Issues in the creation and dissemination of Sanskrit e-texts

l.m.fosse at l.m.fosse at
Thu Jun 3 06:01:19 UTC 1993

The subject of Sanskrit e-texts and grammatical analysis once again:

Dominik writes:

>2/  It require very significant grammatical knowledge on the part
>    of the typist.
>        If the typist and the scholar are identical, as with
>        Peter Schreiner, then you can have large amounts of text,
>        already grammatically analysed.  But this is not commonly
>        the case.  Usually, I believe, a scholar gets a grant to
>        pay someone (a student) to type a text.  In very big
>        transcription projects, the typists may not even know the
>        language they are typing (this was the case with the
>        Greek TLG project, where Greek texts were typed by
>        Phillipino typists who just learned the Greek alphabet.)
>        In that situation, it would slow the project unacceptably
>        to require grammatical analysis as well as transcription.

In my opinion, the world's x-hundred indologists should be able to put
together a text corpus consisting of 2,000 word samples without the help of
typists ignorant of Sanskrit. Analysing grammatically and tagging a sample
of 2,000 words is not an impossible task. 200 indologists delivering one
sample each would at the end of their travail have a corpus of 400,000
words available, which is a very good start. 

>        It is still very important to have texts transcribed
>        verbatim, without the dissolution of sandhi, compounds,
>        cases and tenses.  I hope that in time it will be
>        possible to semi-automate these tasks.  As I mentioned in
>        my earlier note, Peter already has a substantial list of
>        analysed lemmata, and this list can be used to analyse
>        "samhita" texts.  In classical/Puranic literature, Peter
>        has found that up to 60% of words are common to all
>        texts.  So a semi-automatic analysis by reference to a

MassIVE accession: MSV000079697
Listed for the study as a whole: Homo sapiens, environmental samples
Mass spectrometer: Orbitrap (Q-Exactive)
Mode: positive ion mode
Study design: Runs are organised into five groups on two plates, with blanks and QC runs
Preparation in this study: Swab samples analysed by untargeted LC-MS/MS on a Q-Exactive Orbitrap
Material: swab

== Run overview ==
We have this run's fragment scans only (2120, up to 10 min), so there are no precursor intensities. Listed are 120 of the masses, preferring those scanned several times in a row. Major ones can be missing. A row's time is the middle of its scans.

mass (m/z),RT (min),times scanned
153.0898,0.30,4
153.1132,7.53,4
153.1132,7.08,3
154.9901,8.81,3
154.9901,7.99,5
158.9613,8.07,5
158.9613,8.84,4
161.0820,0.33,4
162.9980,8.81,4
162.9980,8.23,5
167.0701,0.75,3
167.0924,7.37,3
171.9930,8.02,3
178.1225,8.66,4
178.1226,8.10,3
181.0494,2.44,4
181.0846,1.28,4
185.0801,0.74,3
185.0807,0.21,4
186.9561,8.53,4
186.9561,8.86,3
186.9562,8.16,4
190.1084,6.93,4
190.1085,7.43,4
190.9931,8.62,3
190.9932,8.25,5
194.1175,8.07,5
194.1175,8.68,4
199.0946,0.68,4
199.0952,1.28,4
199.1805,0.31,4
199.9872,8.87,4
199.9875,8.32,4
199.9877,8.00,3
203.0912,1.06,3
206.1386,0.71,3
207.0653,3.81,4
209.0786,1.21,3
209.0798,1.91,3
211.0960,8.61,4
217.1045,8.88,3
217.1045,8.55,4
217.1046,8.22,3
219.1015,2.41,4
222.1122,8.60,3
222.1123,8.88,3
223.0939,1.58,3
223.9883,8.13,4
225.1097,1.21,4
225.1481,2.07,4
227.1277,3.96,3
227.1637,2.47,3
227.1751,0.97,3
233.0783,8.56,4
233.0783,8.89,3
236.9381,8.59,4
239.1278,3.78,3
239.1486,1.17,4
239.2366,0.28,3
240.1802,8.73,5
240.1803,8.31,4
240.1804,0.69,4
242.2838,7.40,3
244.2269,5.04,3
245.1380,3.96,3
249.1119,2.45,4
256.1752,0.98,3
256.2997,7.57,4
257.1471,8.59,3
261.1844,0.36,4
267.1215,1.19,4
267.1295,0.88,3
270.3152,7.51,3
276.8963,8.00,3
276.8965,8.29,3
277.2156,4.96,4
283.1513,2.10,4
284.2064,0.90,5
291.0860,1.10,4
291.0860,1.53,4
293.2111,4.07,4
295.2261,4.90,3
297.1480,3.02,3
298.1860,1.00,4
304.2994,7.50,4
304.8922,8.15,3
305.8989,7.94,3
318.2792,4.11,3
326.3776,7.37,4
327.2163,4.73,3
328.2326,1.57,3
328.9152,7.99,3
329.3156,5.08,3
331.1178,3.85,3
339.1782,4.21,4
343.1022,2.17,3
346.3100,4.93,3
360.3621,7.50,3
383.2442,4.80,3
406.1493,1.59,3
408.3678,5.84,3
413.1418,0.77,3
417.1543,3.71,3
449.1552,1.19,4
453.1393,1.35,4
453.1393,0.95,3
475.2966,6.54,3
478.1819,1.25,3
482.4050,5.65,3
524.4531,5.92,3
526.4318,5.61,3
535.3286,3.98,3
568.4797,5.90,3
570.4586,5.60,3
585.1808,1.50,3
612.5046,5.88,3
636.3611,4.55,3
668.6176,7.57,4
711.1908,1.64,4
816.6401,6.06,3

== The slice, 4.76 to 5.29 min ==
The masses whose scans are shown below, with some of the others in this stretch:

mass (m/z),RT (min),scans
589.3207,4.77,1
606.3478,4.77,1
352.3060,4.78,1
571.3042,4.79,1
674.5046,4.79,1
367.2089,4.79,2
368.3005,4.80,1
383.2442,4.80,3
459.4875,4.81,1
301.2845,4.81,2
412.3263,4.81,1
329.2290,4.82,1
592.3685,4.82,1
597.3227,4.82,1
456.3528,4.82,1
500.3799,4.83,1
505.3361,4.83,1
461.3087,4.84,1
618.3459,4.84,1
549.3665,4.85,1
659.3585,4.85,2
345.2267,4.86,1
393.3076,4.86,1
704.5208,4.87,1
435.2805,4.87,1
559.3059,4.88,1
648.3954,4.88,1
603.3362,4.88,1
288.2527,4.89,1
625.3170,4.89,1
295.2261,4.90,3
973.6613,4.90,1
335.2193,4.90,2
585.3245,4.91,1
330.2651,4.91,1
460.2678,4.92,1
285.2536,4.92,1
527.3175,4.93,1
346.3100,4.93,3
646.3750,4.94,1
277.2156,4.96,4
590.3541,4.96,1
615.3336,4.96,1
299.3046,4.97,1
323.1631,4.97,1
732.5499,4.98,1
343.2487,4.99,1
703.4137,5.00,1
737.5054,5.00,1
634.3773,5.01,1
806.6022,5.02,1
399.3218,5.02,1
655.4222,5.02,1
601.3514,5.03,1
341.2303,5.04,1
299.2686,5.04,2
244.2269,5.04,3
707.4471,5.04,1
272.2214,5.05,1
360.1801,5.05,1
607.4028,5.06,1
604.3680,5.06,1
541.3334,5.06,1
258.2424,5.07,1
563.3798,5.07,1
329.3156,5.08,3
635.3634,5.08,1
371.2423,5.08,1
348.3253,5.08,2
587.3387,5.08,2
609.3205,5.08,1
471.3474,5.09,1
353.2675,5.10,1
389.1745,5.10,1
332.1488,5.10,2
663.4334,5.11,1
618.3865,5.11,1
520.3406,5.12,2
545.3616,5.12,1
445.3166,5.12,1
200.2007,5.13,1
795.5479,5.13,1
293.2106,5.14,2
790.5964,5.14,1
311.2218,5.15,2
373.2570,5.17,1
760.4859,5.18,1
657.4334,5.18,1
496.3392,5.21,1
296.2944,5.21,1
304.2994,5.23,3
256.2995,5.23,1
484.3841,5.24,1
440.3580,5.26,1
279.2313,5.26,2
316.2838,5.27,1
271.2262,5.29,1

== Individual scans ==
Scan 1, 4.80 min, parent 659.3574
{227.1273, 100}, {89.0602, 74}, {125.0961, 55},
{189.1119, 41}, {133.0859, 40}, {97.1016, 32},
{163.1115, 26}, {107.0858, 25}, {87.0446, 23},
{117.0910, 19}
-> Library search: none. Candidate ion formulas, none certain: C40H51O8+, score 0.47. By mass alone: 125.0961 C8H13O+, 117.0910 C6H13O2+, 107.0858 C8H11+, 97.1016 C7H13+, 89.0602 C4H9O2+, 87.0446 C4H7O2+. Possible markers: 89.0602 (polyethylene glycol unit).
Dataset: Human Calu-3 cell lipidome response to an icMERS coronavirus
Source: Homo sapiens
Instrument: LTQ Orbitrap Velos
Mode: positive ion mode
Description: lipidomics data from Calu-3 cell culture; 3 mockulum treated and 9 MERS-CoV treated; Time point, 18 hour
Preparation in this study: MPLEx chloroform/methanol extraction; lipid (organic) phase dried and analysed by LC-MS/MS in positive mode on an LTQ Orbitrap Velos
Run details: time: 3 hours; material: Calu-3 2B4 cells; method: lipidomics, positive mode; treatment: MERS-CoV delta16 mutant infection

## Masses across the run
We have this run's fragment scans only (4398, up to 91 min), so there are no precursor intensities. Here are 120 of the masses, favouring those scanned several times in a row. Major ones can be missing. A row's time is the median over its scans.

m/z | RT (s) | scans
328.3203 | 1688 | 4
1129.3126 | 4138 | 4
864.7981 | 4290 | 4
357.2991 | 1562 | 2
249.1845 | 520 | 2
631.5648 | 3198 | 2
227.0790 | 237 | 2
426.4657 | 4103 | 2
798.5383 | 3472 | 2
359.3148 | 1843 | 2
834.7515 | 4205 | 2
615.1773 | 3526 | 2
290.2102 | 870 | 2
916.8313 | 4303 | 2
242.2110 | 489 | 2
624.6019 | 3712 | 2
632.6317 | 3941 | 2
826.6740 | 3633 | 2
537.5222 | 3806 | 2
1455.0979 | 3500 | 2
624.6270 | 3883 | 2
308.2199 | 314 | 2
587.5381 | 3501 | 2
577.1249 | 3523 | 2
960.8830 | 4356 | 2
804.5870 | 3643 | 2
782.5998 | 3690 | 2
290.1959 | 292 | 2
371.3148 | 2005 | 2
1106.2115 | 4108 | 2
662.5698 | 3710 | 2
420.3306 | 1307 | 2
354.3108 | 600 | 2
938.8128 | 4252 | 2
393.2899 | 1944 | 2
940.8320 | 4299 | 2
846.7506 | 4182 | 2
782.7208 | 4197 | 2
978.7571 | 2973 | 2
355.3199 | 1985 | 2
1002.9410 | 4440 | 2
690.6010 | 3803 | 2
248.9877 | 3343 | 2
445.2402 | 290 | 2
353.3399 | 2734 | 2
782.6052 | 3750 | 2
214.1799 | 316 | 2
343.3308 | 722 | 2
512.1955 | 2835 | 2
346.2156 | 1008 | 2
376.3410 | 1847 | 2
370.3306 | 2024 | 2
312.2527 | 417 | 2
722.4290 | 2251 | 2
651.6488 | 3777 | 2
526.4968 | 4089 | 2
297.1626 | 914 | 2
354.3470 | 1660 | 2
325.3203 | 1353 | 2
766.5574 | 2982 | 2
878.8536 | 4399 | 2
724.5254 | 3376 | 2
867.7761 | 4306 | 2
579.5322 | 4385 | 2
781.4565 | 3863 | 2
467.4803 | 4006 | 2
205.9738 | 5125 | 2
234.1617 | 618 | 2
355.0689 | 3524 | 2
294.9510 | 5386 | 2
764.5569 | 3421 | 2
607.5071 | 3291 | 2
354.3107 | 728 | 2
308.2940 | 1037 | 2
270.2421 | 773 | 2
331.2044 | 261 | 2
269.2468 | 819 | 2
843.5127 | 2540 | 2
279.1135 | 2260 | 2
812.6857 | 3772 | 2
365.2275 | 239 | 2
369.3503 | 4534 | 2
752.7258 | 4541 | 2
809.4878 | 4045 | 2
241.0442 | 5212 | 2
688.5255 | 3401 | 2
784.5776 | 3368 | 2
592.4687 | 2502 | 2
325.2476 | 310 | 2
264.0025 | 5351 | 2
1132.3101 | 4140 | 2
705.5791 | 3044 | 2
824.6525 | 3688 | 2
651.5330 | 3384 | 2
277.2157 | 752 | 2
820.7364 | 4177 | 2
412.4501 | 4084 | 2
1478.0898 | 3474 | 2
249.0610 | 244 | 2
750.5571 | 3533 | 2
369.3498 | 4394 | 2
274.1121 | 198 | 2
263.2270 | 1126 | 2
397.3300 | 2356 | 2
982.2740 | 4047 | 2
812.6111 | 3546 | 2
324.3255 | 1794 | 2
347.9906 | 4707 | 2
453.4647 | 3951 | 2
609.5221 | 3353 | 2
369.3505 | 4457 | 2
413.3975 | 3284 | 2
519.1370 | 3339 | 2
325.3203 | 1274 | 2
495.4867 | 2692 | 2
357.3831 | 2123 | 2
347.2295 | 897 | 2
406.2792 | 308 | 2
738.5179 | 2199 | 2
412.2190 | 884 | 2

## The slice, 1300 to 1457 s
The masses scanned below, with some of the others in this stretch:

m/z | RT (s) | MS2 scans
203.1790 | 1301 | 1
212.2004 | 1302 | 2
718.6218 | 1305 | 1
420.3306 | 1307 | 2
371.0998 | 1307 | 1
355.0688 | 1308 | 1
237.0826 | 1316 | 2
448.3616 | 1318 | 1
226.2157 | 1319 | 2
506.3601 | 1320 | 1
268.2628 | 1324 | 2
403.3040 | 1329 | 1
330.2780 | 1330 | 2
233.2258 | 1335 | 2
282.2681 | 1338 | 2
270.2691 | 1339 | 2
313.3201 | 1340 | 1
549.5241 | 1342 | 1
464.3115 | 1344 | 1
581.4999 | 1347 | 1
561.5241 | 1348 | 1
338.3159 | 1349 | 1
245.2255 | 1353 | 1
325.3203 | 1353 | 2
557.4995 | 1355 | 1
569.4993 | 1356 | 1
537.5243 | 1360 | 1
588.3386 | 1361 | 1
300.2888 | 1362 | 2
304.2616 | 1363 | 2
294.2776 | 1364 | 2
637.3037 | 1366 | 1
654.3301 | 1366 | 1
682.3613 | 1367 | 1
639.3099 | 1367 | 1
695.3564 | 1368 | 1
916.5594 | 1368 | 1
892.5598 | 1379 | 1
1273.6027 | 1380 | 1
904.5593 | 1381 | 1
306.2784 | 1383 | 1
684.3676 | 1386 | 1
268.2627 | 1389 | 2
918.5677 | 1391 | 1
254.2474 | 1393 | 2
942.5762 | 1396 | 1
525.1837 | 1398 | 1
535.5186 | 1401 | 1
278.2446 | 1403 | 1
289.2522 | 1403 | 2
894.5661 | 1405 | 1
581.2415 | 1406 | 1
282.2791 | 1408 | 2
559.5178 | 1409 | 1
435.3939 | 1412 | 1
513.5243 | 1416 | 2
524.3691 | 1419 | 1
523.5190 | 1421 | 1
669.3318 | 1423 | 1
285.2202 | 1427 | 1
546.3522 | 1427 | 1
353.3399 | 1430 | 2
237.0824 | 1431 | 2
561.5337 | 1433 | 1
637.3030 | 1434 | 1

>        list (i.e., dictionary-based, as opposed to algorithmic)
>        should have a very substantial impact on the task.

Frankly, I fail to se the advantage of entering texts on a WYSIWYG basis.
If we just want to *read* the text, it is available in print. If we want to
analyse it linguistically or otherwise, another text format would in my
opinion be more advantageous. Automatic compound analysis is no doubt
possible, but it may still not be available for a long time. The experience
with machine translation shows that one should be cautious. MT has received
an enormous amount of funding, but there is still no MT system around that
is even close to perfection. Manual analysis is the low-tech solution - it
can be done by any reasonably competent Sanskritist, and it is available
right away.

>        Secondly, at the Leiden world Sanskrit conference, Aad
>        Verboom demonstrated an algorithmic sandhi analysis
>        program, and a grammatical analysis program.  I don't
>        know what has happened to this effort since then.  But
>        either it can be completed, or someone can do it again.
>        Aad's demonstration at Leiden provided a fully
>        satisfactory proof-of-concept.

I wrote to Aad Verbom half a year ago to inquire about his project. I did
not receive an answer, but I have heard that it ran into some sort of
trouble (correct me if I am wrong). 

Once again, a couple of words about the "TUSTEP" format: The interesting
part is not how you represent the individual characters, but the way you
enter the text. Words are written separately, sandhi is marked and
compounds are analysed. The fact that you can use this method for entering
text without TUSTEP is in my opinion a great advantage. By using TUSTEP,
you can produce a correct Sanskrit text by means of the king of filters
made by Peter Schreiner. 

On the other hand, you do not always have to enter texts yourself. By means
of scanners and optical character reading programs you can scan Sanskrit
texts into the computer. In Tuebingen I was shown the "Optopus" scanning
program, which was able to handle transcribed Sanskrit (e.g. reading a
cerebral t as .t). The nice thing was that you could teach it how to read
the speciol characters used for printing romanized Sanskrit. I was also
told that they had taught it how to read devanagari, but that had been a
rather troublesome process. With larger texts, the program would scan four
times as quicly as you could type.

But once again: Let's get together and share each other's texts!

Best regards,

Lars Martin Fosse

Lars Martin Fosse
Department of East European
and Oriental Studies
P. O. Box 1030, Blindern
N-0315 OSLO Norway

Tel: +47 22 85 68 48
Fax: +47 22 85 41 40

E-mail: l.m.fosse at


More information about the INDOLOGY mailing list